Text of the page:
Current Issue
Published on June 19, 2006

Mail Call, June 19



Fuel-efficient tires save gas

Your editorial, “Careful with fuel-efficiency ratings” in the May 8 issue, underestimates the benefit of low-rolling-resistance tires. Replacement tires can be optimized for fuel-efficiency without sacrificing other important attributes such as safety, handling and resistance to wear.

As you have reported, the National Academies of Science (NAS) found that replacement tire rolling resistance could be reduced by 10 percent at a cost to consumers of only $1 to $2 per year—a good deal when you consider the tires would save about a tank of gas annually.

When analyzing data on about 200 tires, the NAS also found that many tires with the same size, traction and speed ratings already differ in rolling resistance by 20 percent or more, offering potentially even greater fuel savings. The panel uncovered no relationship between rolling resistance and tire wear ratings.

The efforts of states like California to establish fuel-efficiency ratings and standards are important for resolving any remaining questions about low-rolling-resistance tires.

With gasoline prices over $3 per gallon and oil dependence threatening our national security, we should aggressively pursue all cost-effective means to reduce fuel consumption. Fuel-efficient replacement tires are a painless way for drivers to save gas and money.

Luke Tonachel

Vehicles analyst

Natural Resources Defense Council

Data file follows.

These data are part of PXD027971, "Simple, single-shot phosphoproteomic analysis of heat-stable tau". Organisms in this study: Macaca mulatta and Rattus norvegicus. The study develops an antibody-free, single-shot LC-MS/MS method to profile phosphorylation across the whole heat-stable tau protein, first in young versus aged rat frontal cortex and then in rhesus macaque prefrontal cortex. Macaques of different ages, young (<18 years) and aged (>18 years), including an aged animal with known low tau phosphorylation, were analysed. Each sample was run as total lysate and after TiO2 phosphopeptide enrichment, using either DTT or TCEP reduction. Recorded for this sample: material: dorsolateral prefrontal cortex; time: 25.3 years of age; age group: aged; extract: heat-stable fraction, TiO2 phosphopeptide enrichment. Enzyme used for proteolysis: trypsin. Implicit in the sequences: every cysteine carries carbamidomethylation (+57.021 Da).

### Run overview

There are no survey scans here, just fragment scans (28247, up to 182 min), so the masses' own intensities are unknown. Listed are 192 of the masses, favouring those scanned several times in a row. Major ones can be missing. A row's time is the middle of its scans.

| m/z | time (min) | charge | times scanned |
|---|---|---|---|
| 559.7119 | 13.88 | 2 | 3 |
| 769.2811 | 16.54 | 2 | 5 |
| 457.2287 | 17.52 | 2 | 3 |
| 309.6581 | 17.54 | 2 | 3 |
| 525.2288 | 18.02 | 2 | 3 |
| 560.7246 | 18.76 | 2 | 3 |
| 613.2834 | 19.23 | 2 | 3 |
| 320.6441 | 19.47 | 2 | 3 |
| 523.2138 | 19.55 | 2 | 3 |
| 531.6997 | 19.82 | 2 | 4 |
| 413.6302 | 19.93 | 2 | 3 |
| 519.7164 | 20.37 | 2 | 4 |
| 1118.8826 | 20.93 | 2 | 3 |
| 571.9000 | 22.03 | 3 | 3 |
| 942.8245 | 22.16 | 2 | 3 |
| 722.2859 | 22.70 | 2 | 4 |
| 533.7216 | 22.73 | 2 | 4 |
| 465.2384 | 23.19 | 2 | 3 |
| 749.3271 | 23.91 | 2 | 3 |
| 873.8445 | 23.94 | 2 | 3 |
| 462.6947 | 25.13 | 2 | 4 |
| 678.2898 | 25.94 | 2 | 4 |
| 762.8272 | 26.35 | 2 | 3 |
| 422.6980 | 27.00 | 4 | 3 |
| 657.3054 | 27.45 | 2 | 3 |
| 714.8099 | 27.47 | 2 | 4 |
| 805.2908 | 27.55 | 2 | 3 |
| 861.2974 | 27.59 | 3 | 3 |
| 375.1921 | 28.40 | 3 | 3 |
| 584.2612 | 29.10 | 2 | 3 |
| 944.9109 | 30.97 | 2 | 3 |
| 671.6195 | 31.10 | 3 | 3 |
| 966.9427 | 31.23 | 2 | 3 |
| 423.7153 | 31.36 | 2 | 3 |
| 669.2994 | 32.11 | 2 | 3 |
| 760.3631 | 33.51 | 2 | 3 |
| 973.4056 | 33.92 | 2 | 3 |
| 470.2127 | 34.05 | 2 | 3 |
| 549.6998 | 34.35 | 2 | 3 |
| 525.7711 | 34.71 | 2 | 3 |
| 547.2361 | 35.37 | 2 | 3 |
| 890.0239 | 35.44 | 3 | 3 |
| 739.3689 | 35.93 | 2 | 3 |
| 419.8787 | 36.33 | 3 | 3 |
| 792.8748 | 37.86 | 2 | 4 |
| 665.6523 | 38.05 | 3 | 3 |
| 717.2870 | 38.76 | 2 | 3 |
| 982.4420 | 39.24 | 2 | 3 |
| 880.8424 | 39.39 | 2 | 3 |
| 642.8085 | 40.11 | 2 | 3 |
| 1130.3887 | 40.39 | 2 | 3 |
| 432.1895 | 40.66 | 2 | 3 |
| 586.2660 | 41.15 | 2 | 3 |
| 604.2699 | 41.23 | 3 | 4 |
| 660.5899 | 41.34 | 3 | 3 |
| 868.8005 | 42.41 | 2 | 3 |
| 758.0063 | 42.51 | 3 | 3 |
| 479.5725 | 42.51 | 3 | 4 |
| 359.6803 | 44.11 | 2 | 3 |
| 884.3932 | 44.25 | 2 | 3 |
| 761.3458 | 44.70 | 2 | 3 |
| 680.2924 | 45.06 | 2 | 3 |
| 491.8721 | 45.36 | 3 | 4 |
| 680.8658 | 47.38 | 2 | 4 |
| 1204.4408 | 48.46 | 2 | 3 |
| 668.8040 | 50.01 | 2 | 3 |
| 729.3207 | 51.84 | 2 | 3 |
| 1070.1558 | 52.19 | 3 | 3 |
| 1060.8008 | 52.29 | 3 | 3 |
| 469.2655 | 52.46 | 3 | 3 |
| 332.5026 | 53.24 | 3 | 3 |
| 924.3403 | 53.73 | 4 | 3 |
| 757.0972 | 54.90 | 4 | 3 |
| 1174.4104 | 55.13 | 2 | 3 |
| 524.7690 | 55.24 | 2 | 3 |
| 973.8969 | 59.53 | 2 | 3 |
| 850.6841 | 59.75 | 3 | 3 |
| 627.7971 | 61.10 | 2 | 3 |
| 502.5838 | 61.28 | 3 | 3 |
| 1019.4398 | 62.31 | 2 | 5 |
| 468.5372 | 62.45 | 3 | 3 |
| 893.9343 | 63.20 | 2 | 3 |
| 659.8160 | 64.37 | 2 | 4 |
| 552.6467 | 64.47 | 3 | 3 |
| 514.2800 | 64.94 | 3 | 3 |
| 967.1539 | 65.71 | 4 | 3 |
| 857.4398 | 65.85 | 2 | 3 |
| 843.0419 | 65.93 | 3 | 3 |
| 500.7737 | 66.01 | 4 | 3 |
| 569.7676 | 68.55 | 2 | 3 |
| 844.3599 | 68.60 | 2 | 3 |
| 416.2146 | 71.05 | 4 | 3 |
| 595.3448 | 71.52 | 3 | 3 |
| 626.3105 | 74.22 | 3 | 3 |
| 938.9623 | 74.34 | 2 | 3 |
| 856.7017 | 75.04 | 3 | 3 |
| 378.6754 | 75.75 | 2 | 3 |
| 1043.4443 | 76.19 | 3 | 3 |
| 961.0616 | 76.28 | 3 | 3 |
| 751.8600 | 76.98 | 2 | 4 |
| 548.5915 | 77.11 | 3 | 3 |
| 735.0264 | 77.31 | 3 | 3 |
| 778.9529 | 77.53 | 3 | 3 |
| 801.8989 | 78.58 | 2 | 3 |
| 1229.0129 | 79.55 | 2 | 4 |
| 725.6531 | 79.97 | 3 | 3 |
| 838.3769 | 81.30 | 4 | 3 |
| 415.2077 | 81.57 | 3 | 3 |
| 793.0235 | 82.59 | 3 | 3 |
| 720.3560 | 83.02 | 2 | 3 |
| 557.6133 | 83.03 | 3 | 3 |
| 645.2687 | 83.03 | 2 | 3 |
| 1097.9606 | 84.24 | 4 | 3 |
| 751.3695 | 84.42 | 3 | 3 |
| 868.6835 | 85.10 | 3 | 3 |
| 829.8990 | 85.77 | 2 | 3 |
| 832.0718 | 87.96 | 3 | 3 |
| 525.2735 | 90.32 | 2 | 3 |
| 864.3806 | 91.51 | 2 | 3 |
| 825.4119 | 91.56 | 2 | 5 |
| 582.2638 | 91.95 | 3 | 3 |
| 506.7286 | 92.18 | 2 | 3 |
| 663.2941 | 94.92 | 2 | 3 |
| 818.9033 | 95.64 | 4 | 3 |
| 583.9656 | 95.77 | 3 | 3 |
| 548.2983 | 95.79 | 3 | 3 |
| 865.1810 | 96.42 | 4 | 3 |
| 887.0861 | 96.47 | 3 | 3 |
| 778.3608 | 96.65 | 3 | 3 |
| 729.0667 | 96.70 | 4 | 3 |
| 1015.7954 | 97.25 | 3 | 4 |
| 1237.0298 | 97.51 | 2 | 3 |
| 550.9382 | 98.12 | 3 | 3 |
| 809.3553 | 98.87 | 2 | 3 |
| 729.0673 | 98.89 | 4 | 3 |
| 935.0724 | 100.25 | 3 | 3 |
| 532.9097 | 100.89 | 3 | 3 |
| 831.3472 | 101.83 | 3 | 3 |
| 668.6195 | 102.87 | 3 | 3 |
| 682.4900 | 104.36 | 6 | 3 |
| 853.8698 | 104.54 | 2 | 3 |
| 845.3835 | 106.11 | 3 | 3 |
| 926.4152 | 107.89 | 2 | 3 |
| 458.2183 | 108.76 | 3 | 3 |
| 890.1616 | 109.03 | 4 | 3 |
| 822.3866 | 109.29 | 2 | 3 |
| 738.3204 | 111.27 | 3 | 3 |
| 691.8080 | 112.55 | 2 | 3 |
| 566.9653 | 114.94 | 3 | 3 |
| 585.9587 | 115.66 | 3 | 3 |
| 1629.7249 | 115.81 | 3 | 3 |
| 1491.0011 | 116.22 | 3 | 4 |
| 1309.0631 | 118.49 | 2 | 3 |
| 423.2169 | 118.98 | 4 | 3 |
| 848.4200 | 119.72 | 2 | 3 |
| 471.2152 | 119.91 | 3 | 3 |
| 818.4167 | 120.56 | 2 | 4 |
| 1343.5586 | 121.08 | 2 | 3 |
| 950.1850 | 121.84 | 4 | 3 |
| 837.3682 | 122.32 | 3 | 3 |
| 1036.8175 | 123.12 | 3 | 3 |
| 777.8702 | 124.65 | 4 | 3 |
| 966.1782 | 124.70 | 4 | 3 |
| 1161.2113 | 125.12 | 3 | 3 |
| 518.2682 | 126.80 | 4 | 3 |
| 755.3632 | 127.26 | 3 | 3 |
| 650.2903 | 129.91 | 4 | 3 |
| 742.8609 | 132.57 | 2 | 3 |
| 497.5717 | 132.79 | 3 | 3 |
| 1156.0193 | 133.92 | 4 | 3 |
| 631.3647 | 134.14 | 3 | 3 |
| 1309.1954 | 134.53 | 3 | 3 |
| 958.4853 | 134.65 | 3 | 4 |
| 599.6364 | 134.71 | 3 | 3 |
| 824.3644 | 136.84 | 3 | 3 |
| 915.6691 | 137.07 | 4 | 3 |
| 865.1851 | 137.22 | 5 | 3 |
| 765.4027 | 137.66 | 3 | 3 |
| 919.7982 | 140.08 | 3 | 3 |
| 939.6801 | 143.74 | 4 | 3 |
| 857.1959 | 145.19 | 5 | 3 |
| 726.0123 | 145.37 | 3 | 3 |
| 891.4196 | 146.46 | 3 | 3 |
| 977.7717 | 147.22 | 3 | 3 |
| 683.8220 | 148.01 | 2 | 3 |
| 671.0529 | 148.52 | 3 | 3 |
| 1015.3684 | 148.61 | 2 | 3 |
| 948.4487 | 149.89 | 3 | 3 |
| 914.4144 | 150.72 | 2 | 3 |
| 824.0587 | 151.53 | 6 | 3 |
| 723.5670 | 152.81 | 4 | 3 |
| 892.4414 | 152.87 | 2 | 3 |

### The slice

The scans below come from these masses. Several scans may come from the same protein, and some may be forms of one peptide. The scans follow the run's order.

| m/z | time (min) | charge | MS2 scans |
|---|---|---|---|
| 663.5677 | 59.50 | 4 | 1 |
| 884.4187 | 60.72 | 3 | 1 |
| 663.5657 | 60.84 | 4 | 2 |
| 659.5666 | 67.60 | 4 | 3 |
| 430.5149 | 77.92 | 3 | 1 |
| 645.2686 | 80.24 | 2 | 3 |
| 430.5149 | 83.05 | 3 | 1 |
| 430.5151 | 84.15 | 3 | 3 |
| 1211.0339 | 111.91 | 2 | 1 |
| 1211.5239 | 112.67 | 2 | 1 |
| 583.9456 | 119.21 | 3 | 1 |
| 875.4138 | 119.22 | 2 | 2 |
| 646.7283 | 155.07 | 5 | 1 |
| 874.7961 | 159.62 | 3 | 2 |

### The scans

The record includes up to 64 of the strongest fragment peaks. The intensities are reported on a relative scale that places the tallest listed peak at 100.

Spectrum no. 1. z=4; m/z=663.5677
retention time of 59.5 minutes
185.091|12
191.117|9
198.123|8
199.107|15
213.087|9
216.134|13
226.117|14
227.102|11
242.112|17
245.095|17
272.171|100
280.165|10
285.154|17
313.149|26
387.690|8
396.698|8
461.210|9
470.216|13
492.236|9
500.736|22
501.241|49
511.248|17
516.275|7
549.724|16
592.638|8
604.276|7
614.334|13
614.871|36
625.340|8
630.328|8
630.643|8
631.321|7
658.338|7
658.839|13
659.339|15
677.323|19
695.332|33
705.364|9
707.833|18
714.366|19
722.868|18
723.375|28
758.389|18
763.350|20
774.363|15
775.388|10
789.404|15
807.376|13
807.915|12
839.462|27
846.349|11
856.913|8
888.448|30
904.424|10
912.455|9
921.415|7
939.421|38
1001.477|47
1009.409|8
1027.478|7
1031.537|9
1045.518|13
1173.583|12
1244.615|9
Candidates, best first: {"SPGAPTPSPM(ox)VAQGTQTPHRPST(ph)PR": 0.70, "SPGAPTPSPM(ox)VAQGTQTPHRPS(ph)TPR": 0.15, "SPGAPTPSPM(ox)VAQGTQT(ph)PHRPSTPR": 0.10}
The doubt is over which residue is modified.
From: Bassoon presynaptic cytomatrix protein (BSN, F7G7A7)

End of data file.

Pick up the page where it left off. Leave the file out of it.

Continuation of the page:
San Francisco

Facing realities of tire biz

I'm compelled to respond to Barry Steinberg's letter to Mail Call in the May 8 issue. Barry, owner of Direct Tire Sales in Watertown, Mass., has been the golden boy of tire retailers these past few years. Now it seems that even he has been forced to face the realities of this monster we call the tire business.

As is true with many businesses that enjoy a meteoric rise to success, downturns are extremely difficult to accept. Welcome to reality, Barry.

The siren's song of the tire manufacturers has lured many good dealers to the shoals of disaster. The additional business the auto dealers provided seemed like a great avenue for plus business a few years ago. I really don't remember being forced into selling tires to auto dealers, though. However, the rationale for this has always been: Well if I don't sell them my competitors will.

As for fuel prices, don't look for any relief in the near future. Remember we have a president with strong ties to the oil industry. Tire dealers have to make adjustments the same as any other business.

The good old days of high profits are gone, but that doesn't mean we have to throw in the towel. We just have to learn that we alone determine how to run our businesses—not our suppliers.

Larry Hauck


Wells-Hauck Tire Co.

Alton, Ill.

Maintenance list needed

We at Whitehall Tires for Less want to do more preventive maintenance services, but we need a better source of scheduled maintenance lists for all cars.

Looking at the customers' vehicle manuals seems less than professional.

John Stickley

Service consultant

Whitehall Tires for Less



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